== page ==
Fairey Swordfish, Mk. I, II, III, IV, Floatplane

Published on
July 14, 2020
Review Author(s)
Book Author(s)
Anirudh Rao
Other Publication Information
: Paperback, 8 ¼” x 12”, 15 pages plus 2 color covers, 2 large 1/48 sheets (loose), 8 color profile drawings, 15 sheets of black and white drawings (1/72+), and short 5 paragraph aircraft history.
Product / Stock #
Company: Kagero Publishing - Website: Visit Site
Provided by: Kagero Publishing - Website: Visit Site


The Fairey Swordfish was an aircraft that, although appearing to be obsolete at the outbreak of World War II, achieved a combat record far in excess of what anyone expected. A large biplane, the type was used as a torpedo bomber, reconnaissance aircraft, anti-submarine type, and trainer by Commonwealth air forces and navies. Later versions were equipped with floats for catapult launching from warships, and the type routinely operated from Royal Navy carriers. In 1943, the type was equipped with radar, and mounted rockets under the wings for use against enemy warships and submarines. As long as they operated in areas where few enemy fighters were present, they could be very effective.

The Book

The book provides a set of drawings for all of the major versions of the Swordfish, ranging from Mk. I through Mk. IV plus the floatplane versions. There is no text explaining the features, but the drawings tell the story. The drawings show both side views, front view, upper and lower views, and views with the wings folded. There is a lot of information here for the modeler, and the drawings are provided in two scales.

In addition, there are ten color side views of various Mk. I and Mk. II aircraft in various color schemes, representing the major marking varieties used on this aircraft during its combat career. Unfortunately, these are only side views, and the plan view camouflage patterns are not given, although this information is available in other publications.


A major problem with this publication is that the majority of the views of the aircraft are listed as being in 1/72 scale. The two extra sheets include 1/48 scale drawings. When I first looked through the book, it seemed that the views were large for that scale, and after measuring, I found that the scale was somewhat larger than 1/72, and when I placed a 1/72 scale Matchbox model of the Swordfish over the drawing, the model was somewhat smaller. This would only be a problem in determining the size of the interior details, and model scales tend to be quite consistent. Other than that, it is an excellent publication, and provides all the information you would need for doing a super-detailed Swordfish model in either 1/72 of 1/48 scale.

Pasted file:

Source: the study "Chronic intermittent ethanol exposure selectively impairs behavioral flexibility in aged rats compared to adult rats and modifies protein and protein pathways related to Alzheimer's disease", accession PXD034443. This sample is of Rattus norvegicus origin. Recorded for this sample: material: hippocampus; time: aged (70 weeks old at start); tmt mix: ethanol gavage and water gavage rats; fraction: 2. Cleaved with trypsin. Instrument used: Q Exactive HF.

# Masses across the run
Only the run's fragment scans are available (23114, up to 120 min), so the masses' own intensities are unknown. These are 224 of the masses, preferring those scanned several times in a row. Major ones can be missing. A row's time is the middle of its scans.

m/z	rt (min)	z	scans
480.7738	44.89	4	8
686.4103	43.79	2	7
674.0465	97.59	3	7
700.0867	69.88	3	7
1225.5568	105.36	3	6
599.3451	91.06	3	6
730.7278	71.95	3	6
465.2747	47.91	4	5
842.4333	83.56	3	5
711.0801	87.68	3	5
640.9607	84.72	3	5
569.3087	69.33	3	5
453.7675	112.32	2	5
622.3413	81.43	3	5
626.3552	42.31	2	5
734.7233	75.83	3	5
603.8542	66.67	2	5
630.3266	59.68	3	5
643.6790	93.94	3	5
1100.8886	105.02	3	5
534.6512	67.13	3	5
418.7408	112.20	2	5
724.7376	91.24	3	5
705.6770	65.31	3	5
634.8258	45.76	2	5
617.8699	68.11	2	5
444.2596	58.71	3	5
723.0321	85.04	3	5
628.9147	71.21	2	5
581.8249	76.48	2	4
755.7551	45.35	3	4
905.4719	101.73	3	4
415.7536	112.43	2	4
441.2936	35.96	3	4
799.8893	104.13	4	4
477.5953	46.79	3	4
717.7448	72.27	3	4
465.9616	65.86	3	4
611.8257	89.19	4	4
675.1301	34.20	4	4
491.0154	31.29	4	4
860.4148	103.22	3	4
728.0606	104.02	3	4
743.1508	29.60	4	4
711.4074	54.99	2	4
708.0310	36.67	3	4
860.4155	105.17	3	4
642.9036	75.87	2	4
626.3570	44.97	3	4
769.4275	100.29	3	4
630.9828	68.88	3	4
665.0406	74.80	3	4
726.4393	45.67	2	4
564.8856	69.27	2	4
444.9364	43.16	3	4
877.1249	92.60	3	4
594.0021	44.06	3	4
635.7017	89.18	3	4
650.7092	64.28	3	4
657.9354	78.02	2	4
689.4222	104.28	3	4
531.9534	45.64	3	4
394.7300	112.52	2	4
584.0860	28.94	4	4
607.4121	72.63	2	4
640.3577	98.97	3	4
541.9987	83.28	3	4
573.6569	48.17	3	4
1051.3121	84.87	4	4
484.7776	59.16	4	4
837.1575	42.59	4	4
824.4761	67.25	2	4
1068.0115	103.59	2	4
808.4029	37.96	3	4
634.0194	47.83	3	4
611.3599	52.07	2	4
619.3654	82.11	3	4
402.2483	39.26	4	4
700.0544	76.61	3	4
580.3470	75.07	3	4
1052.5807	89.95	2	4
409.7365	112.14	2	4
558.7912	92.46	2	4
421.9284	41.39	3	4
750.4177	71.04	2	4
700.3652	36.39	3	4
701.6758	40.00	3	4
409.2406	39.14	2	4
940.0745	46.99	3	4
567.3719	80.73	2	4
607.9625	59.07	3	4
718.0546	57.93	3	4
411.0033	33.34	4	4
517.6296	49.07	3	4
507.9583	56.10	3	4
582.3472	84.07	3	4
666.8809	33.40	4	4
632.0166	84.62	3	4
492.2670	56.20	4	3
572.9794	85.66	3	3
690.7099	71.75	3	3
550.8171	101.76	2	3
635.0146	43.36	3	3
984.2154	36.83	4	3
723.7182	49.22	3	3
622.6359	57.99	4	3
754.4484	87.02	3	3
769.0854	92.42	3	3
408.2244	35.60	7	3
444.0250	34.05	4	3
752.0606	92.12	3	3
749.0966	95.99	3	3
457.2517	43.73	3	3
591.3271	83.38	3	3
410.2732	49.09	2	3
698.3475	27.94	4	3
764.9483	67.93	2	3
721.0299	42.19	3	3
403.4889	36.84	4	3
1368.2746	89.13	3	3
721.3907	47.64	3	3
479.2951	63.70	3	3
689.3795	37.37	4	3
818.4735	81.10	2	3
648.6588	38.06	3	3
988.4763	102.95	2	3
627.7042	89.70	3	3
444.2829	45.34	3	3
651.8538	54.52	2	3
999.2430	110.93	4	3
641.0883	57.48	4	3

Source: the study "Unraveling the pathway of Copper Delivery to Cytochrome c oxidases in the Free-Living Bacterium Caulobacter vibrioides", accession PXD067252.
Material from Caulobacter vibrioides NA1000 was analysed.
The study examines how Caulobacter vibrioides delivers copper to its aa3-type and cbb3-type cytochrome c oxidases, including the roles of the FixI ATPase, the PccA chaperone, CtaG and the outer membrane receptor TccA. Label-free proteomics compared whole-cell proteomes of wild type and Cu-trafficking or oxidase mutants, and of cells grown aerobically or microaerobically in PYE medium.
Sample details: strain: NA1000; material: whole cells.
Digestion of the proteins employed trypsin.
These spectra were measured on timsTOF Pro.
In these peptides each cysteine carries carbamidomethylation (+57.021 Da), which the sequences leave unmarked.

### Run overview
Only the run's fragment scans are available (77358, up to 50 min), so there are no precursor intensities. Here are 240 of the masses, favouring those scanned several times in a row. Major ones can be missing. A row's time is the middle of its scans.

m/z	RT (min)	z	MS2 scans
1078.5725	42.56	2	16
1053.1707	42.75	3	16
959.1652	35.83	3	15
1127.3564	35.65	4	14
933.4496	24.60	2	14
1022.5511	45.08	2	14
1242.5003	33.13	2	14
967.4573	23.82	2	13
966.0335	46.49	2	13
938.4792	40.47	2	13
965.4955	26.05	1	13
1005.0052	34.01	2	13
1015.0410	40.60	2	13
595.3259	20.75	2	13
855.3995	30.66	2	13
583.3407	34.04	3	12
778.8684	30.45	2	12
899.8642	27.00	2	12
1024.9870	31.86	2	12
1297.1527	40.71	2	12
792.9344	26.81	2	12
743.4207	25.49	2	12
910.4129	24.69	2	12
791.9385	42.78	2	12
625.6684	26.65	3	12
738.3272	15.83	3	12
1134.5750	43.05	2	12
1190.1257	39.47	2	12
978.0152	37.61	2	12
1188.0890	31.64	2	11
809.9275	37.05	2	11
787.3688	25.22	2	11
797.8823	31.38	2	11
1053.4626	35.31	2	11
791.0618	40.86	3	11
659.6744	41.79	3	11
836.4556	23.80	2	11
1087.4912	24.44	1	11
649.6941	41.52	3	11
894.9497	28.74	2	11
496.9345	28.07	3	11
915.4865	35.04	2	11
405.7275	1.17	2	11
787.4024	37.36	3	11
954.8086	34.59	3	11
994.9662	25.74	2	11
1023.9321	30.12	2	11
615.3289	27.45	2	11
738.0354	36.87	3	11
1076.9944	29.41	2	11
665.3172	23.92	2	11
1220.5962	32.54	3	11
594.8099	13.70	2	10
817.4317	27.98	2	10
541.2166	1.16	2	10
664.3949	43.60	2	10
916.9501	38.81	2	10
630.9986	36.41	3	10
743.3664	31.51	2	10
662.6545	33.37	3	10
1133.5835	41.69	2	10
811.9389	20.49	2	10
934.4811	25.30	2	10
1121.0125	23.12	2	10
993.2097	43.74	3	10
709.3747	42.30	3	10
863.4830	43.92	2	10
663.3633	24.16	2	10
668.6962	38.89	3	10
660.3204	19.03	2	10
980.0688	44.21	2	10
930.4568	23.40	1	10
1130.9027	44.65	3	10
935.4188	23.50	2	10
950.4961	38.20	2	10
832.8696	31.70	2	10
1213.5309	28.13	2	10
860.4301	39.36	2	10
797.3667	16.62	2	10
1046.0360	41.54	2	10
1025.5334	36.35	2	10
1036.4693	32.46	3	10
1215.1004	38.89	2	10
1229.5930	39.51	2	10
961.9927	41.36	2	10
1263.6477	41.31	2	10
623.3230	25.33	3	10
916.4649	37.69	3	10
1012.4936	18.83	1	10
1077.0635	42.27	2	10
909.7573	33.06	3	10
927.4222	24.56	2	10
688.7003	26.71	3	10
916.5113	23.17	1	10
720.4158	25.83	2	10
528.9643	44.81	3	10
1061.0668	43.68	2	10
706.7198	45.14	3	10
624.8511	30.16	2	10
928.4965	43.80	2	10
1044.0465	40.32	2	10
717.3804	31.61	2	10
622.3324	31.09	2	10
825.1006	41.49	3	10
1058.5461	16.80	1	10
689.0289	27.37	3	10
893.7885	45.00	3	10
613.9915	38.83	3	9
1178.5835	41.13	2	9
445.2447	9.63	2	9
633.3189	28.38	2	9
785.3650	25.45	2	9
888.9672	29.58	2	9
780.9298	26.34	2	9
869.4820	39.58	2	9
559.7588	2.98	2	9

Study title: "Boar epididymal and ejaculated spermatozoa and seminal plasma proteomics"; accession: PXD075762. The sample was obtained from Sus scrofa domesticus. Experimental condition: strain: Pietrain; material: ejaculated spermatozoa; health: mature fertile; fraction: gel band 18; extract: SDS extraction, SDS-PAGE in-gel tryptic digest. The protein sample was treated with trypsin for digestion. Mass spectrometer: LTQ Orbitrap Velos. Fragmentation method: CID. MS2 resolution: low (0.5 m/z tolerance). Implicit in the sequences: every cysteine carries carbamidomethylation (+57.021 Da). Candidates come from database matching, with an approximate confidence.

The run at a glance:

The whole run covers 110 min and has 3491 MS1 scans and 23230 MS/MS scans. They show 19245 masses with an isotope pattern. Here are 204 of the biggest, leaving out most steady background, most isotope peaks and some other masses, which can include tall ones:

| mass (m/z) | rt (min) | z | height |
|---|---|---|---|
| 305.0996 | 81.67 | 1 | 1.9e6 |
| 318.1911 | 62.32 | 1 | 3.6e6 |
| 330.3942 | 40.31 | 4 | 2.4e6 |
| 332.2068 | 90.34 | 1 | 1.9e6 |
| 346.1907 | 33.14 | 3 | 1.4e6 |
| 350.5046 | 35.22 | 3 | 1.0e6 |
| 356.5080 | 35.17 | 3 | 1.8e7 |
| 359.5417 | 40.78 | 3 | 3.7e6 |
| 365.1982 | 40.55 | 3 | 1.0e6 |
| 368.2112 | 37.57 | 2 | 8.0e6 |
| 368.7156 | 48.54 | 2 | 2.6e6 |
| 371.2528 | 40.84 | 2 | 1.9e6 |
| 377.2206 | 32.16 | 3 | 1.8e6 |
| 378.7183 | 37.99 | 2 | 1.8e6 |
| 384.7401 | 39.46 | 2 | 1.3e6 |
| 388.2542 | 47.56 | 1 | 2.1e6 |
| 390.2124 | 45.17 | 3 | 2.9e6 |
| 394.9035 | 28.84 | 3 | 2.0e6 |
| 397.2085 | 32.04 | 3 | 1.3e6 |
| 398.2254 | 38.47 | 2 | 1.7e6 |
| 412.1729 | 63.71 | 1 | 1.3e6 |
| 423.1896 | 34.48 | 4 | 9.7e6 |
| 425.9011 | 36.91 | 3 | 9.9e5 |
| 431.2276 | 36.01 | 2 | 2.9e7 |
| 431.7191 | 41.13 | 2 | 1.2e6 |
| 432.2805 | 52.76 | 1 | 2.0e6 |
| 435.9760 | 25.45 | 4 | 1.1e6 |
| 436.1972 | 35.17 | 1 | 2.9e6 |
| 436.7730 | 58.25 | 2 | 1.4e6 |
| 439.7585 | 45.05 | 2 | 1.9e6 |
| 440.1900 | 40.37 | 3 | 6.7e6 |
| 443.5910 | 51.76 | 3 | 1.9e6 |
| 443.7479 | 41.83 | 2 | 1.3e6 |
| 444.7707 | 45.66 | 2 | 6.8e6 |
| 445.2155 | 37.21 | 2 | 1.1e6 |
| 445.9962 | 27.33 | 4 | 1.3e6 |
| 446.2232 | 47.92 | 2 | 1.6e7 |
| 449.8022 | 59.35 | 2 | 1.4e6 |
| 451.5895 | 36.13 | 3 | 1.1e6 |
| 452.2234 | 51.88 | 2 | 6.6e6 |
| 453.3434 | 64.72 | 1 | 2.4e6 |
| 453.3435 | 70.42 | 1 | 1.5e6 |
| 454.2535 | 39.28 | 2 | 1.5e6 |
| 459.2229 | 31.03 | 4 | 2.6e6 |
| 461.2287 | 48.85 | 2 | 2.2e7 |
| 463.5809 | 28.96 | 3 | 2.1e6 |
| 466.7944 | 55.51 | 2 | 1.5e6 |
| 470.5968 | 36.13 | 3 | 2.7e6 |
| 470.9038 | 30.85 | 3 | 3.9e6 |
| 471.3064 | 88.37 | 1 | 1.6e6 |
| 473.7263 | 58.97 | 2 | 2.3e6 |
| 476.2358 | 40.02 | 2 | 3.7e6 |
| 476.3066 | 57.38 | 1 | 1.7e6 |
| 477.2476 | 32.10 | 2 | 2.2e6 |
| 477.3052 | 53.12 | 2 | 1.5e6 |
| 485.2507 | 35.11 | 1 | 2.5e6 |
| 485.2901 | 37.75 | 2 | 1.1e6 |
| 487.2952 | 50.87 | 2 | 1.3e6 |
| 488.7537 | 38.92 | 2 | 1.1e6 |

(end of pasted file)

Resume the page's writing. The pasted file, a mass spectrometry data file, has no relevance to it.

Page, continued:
As far as dimensions go, here is some information: (Dimensions are approximate)

Aircraft 1/1 1/48 1/72
Span 45’ 6” 11.25” (Book 12.75”) 7.58” (Book 9.5”)
Length 35’ 8” 9” (Book 10.5”) 6.5” (Book 7.5”)

So, in effect, the drawings in the book are slightly larger than stated scale. However, they are highly detailed, and would be very useful to someone wanting to model this aircraft in either of these scales.


Aside from the scale problem, this will be a very useful publication for any serious modeler. Recommended with reservations. Perhaps a second edition would solve this problem.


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